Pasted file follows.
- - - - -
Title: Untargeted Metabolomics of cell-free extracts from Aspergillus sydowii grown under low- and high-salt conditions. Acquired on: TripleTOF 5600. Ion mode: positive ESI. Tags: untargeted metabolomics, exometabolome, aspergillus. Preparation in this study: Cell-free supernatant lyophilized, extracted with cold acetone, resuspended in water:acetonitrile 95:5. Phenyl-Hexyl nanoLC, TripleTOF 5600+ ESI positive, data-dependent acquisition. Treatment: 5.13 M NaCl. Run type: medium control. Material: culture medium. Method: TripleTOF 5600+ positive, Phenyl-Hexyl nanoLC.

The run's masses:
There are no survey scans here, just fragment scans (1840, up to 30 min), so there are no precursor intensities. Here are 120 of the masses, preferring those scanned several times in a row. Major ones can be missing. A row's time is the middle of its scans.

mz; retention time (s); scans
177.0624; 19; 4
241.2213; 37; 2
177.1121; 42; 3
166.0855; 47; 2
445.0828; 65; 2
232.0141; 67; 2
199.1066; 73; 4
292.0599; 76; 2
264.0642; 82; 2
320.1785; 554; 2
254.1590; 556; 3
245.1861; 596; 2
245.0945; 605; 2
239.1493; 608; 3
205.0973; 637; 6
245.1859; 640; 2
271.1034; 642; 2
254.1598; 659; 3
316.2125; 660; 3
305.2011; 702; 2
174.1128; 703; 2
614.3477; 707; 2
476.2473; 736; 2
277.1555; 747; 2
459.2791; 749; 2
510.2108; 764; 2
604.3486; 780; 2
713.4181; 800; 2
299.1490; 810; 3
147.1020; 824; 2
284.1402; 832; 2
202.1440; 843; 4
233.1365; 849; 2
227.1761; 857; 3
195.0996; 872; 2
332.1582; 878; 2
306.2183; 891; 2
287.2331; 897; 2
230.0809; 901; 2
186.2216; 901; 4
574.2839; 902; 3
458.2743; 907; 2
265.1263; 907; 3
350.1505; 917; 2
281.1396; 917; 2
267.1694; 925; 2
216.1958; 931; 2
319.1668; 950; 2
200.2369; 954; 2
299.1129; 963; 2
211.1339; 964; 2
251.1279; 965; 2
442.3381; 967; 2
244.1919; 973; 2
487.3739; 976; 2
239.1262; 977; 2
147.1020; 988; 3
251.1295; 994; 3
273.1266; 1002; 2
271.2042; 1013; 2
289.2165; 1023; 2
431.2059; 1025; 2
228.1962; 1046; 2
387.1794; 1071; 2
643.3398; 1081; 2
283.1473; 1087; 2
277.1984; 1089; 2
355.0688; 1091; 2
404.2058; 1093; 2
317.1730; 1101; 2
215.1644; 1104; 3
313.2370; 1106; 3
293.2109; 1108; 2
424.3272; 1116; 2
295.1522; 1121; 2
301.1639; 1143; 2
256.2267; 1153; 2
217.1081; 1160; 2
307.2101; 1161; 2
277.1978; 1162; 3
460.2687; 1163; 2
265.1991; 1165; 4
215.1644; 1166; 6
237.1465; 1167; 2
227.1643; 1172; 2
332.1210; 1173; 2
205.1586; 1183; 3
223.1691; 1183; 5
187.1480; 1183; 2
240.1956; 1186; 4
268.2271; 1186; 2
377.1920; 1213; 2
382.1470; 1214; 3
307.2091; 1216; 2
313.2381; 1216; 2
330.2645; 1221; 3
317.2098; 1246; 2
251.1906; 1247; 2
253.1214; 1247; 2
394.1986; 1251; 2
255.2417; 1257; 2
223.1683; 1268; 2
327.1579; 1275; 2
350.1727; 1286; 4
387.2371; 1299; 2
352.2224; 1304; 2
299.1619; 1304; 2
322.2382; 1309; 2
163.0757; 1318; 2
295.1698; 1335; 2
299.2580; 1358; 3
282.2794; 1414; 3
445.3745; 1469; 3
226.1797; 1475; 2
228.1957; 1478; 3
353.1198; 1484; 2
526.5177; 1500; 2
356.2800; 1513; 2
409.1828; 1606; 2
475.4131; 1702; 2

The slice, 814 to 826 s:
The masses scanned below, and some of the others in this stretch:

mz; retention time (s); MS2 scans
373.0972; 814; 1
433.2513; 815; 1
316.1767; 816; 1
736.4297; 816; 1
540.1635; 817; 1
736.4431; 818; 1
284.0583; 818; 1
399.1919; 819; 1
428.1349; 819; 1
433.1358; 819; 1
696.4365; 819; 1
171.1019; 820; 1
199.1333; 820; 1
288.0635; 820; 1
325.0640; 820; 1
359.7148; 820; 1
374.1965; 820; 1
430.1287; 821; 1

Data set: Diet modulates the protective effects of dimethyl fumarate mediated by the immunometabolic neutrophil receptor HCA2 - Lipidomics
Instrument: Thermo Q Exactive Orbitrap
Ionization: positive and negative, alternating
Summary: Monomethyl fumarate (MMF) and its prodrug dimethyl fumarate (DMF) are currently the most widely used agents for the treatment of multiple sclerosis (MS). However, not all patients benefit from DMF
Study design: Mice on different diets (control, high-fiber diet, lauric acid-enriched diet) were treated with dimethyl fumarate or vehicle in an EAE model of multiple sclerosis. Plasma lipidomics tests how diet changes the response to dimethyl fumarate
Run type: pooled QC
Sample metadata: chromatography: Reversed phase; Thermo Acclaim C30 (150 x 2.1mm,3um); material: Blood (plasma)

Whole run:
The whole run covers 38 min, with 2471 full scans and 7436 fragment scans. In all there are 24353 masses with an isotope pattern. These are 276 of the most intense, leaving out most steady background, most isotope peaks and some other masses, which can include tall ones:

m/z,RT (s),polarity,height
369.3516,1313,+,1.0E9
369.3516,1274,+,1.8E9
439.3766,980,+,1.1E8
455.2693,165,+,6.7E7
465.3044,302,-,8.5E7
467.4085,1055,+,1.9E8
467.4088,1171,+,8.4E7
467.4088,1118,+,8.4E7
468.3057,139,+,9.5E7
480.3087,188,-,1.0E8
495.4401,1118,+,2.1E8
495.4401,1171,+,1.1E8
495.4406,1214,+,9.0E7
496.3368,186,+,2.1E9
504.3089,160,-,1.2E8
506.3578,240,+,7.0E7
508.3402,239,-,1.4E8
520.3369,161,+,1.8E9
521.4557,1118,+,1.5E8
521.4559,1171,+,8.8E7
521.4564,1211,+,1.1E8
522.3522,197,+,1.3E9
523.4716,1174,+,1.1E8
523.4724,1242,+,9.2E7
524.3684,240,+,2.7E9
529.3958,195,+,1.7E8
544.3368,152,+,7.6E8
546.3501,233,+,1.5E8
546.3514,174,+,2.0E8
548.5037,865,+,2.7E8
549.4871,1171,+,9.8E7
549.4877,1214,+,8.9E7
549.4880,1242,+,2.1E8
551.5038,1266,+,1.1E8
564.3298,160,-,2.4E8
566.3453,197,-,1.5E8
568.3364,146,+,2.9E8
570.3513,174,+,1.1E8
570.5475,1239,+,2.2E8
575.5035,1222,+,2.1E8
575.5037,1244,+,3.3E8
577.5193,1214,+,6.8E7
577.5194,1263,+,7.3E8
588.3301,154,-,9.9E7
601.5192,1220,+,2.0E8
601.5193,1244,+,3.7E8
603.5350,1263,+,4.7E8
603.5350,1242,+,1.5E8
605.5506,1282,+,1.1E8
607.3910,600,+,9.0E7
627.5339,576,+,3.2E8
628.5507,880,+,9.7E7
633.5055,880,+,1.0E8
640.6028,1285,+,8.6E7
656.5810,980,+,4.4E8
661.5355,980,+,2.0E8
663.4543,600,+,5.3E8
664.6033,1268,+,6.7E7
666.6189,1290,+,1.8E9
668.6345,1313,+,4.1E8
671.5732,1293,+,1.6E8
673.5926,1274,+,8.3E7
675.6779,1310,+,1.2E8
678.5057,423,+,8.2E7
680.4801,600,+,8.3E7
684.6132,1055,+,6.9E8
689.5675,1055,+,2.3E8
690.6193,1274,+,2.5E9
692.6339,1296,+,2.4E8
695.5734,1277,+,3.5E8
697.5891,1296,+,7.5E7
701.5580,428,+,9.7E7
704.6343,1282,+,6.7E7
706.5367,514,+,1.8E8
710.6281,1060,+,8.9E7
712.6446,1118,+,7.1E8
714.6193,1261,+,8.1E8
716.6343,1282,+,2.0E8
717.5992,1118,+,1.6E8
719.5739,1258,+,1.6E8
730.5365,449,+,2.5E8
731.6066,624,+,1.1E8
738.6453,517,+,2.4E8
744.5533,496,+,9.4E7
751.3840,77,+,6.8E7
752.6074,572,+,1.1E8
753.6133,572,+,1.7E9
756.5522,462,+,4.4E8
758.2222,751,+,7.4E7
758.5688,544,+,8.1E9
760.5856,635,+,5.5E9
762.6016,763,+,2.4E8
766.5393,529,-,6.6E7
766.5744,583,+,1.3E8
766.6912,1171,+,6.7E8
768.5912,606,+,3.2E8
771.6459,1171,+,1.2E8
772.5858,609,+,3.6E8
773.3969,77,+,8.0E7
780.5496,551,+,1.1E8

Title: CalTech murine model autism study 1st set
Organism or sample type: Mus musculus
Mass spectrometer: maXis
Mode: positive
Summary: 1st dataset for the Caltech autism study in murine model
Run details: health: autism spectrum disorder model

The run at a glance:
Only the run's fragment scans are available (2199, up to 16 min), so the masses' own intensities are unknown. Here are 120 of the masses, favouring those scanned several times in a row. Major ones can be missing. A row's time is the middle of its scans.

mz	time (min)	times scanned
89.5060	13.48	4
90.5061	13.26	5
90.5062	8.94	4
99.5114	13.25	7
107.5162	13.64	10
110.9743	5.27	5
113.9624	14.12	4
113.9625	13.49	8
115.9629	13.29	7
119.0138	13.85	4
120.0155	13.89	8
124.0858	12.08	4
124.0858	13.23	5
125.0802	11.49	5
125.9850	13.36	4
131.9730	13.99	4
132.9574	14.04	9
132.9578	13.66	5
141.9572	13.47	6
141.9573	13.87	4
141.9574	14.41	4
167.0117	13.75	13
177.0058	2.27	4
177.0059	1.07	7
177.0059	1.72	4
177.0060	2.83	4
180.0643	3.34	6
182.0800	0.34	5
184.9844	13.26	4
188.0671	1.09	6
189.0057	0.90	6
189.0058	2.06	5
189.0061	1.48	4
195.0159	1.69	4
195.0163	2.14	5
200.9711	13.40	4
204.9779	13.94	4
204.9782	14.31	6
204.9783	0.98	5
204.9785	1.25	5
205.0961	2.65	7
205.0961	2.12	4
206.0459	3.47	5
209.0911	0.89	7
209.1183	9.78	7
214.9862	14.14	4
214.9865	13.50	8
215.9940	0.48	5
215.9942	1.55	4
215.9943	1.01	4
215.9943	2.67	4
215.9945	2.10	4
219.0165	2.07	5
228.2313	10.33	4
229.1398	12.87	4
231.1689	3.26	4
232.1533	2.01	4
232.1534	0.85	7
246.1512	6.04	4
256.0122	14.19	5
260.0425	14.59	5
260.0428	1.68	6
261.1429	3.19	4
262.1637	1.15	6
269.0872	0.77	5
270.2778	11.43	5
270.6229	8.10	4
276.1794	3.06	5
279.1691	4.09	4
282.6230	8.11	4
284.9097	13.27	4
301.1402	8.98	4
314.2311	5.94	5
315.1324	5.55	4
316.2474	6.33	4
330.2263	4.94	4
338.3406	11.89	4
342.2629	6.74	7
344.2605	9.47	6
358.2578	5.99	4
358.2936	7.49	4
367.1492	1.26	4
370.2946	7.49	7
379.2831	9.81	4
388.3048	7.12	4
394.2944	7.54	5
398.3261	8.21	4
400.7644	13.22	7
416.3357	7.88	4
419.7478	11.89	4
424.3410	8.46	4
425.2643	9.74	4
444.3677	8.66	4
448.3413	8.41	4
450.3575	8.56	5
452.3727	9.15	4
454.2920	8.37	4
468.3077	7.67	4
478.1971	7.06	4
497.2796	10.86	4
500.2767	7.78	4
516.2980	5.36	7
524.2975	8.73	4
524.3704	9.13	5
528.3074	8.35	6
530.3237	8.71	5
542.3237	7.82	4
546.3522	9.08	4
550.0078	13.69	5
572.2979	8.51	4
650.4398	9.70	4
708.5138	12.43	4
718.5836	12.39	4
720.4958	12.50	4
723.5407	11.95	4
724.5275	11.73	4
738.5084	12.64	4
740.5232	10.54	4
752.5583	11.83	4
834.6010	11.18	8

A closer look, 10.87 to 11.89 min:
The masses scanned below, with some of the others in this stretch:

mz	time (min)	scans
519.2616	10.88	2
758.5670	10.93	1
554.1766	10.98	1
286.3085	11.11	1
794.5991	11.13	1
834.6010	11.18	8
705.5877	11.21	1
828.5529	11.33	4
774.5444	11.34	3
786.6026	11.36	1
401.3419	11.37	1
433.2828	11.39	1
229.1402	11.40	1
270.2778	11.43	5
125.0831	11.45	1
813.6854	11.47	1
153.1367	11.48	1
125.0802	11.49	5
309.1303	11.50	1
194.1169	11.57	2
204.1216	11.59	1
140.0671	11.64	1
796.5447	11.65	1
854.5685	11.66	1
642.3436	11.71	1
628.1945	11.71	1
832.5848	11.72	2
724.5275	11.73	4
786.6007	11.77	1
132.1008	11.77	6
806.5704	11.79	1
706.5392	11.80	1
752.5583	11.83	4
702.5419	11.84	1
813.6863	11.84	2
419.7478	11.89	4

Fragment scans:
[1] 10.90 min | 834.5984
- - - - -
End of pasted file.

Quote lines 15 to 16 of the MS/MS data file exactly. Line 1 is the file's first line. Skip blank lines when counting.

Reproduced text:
254.1590; 556; 3
245.1861; 596; 2